fenix said...

london has its own rules, whoever is going fastest will survive!

the rest of england aint so bad really, the further away from a city the better, its not that the rules are in favour of the driver, its just that most people on the road tend to make up their own rules, which revolve around getting from a -b in the shortest possible time, regardless of how many bodies they leave behind!

Lion said...

Love your music Julian, and just started reading your blogs.

But . . .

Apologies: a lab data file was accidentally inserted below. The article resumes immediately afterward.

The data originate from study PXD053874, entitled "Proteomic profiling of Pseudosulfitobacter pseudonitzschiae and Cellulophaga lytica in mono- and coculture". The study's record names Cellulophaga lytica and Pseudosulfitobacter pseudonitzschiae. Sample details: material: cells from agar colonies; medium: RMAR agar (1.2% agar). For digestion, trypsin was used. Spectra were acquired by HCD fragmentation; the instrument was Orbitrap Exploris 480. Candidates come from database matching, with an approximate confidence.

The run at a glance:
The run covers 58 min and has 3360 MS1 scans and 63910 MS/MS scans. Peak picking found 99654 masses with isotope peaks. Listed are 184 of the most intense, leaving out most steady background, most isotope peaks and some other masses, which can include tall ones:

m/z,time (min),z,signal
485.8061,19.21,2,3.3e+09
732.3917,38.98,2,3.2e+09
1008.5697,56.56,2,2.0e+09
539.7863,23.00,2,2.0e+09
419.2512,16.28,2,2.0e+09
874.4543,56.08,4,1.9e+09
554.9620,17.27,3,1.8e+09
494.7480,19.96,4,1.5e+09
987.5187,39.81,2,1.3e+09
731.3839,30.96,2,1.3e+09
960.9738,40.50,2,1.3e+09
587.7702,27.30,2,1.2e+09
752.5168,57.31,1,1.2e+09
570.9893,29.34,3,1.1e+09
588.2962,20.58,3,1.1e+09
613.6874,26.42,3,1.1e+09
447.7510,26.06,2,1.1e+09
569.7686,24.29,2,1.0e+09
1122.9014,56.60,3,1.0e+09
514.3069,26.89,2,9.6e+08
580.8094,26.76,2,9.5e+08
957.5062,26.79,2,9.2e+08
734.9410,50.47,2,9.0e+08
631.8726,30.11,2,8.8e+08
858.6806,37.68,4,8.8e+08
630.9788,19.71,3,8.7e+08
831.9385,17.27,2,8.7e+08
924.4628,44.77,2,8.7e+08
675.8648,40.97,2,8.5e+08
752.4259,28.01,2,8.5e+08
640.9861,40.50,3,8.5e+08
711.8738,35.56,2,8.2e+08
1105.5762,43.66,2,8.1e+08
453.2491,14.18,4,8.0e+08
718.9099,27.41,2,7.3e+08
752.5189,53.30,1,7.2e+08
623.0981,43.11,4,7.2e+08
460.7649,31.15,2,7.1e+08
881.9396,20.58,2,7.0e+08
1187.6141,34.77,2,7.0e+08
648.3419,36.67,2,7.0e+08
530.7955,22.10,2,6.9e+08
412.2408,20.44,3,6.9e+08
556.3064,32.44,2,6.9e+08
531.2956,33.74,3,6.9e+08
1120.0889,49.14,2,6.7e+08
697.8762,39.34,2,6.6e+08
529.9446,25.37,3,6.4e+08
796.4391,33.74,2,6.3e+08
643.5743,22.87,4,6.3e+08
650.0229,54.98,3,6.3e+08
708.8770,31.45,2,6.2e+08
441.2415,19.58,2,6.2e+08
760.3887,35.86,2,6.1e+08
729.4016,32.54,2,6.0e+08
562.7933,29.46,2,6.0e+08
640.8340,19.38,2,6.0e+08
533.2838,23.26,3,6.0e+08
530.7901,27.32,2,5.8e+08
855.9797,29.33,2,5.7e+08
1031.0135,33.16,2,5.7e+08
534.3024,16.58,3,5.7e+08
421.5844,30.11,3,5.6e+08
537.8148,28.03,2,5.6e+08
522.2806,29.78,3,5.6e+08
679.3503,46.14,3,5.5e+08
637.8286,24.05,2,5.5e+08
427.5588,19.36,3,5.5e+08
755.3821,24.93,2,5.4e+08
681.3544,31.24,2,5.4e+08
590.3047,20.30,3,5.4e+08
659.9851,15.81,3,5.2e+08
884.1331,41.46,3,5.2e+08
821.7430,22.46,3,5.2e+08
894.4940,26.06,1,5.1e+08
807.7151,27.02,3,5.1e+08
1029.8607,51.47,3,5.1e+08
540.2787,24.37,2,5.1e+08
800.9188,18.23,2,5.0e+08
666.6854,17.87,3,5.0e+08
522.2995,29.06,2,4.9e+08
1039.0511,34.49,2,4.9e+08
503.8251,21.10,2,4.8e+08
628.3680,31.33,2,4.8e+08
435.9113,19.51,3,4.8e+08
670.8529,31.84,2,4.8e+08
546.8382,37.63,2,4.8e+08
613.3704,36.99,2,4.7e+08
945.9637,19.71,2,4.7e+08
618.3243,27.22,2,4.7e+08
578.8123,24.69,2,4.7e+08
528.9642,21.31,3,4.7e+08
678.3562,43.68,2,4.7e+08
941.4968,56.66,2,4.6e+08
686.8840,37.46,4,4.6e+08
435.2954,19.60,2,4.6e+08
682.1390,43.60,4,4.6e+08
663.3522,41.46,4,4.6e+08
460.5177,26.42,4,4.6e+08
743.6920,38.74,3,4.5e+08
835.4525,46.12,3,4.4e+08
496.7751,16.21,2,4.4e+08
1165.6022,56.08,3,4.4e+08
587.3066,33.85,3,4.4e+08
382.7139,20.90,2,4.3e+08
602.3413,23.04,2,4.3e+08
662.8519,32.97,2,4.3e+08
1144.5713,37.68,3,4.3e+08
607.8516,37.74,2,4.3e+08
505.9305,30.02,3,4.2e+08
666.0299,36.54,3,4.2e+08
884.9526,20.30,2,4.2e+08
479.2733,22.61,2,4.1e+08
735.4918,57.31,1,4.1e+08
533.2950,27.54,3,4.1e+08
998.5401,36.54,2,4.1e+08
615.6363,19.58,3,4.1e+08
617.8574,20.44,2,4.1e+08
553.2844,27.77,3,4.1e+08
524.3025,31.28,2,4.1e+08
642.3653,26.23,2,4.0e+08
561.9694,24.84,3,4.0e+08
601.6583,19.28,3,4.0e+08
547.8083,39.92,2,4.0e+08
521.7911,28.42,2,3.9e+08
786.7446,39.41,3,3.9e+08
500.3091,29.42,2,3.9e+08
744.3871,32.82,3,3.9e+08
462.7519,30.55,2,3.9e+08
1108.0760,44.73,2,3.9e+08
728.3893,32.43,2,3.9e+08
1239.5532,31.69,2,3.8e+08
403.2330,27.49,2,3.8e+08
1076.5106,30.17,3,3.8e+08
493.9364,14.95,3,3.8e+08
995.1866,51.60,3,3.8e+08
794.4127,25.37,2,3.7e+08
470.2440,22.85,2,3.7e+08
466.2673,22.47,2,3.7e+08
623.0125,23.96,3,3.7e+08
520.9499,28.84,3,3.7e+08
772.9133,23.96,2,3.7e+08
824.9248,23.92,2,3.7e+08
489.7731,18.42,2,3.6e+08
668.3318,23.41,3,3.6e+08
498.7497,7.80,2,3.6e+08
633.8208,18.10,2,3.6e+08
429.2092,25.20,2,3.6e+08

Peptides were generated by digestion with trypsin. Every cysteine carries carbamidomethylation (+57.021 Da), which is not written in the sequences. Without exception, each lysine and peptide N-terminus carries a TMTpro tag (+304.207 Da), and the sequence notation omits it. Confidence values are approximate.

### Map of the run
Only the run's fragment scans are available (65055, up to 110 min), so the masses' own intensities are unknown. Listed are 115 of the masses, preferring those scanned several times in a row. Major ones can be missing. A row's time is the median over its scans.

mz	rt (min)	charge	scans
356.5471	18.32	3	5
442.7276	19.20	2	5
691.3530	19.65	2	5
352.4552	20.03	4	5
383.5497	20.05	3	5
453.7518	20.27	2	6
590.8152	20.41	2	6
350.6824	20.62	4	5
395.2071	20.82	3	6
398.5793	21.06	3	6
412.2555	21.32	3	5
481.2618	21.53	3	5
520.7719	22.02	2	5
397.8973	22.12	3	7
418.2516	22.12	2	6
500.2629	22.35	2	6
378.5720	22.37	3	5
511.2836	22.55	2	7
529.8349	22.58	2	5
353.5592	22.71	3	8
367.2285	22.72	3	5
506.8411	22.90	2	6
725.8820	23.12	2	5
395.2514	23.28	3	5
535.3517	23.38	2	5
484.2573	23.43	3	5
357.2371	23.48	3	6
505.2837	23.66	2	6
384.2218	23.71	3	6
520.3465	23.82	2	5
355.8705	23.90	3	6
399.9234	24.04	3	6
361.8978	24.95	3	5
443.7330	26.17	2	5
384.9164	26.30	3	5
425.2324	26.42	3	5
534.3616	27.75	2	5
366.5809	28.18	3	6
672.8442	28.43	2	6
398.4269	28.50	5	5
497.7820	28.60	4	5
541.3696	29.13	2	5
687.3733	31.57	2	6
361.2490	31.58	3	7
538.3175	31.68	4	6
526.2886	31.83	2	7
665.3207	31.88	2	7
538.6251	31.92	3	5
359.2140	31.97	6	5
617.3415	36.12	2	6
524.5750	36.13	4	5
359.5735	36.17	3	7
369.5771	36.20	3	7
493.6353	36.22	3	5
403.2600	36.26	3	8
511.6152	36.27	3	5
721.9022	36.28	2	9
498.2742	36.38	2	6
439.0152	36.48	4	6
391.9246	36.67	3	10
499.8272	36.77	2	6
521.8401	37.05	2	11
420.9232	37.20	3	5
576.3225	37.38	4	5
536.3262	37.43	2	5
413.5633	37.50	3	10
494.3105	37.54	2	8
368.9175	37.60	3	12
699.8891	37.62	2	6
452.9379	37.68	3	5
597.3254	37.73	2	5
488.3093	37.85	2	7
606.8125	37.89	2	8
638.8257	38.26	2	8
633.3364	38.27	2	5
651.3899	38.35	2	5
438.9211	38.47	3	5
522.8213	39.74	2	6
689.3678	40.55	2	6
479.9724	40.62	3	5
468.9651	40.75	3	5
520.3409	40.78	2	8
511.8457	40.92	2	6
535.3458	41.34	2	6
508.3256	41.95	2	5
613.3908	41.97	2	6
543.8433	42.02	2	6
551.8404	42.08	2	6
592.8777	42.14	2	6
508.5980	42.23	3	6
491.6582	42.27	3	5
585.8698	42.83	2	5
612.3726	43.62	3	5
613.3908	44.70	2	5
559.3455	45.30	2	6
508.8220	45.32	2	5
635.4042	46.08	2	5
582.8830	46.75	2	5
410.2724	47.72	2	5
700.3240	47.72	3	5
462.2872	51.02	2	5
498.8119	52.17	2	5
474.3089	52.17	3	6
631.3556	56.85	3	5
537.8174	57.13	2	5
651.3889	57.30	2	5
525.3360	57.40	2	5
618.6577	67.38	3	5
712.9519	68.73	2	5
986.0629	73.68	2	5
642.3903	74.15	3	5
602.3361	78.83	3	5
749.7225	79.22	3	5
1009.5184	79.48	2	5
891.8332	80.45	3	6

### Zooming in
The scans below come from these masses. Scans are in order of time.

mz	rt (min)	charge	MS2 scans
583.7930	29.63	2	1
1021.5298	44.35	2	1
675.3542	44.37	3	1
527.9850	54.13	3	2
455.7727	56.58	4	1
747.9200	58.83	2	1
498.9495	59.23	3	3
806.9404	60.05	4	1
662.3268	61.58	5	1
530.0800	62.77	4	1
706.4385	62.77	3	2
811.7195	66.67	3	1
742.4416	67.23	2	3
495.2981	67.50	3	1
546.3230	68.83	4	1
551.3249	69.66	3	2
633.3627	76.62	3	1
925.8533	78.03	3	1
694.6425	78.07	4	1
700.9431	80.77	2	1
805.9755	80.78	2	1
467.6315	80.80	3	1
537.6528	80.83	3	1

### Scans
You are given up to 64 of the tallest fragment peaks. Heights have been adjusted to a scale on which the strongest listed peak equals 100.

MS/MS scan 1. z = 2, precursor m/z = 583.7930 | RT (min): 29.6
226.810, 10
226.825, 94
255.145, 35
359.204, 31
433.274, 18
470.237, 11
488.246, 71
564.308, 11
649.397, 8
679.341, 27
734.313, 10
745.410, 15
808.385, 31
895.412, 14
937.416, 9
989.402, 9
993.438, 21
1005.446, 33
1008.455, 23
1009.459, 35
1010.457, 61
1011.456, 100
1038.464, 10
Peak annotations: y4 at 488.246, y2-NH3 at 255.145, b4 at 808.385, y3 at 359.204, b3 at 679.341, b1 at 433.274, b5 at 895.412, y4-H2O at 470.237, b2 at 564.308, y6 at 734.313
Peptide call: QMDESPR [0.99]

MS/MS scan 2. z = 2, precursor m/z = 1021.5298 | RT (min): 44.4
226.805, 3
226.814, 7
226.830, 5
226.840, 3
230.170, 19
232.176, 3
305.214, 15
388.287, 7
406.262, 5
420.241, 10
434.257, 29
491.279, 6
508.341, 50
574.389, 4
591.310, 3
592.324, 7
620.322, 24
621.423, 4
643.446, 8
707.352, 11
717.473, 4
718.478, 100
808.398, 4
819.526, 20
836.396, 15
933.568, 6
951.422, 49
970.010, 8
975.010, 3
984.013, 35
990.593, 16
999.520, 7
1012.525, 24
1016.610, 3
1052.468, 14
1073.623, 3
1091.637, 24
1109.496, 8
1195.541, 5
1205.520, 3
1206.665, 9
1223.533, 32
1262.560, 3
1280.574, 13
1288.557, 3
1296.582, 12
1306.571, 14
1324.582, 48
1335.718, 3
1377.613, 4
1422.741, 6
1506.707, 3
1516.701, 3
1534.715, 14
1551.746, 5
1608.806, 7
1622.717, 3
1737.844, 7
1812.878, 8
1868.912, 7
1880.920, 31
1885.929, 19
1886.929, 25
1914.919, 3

I'm a pedestrian and a cyclist. When I'm a pedestrian I'm aware that I shouldn't block anything on the road and if I make a car or bike slow down I've broken a rule.

I'm also a cyclist and I don't swear at people. But I have to stop or move out of my way at least 5-6 times a day because pedestrians don't look as they cross roads (that I have right of way on) or see me but don't realise as a road user, I have the right of way.

Not sure why that could ever be described as an unusual situation.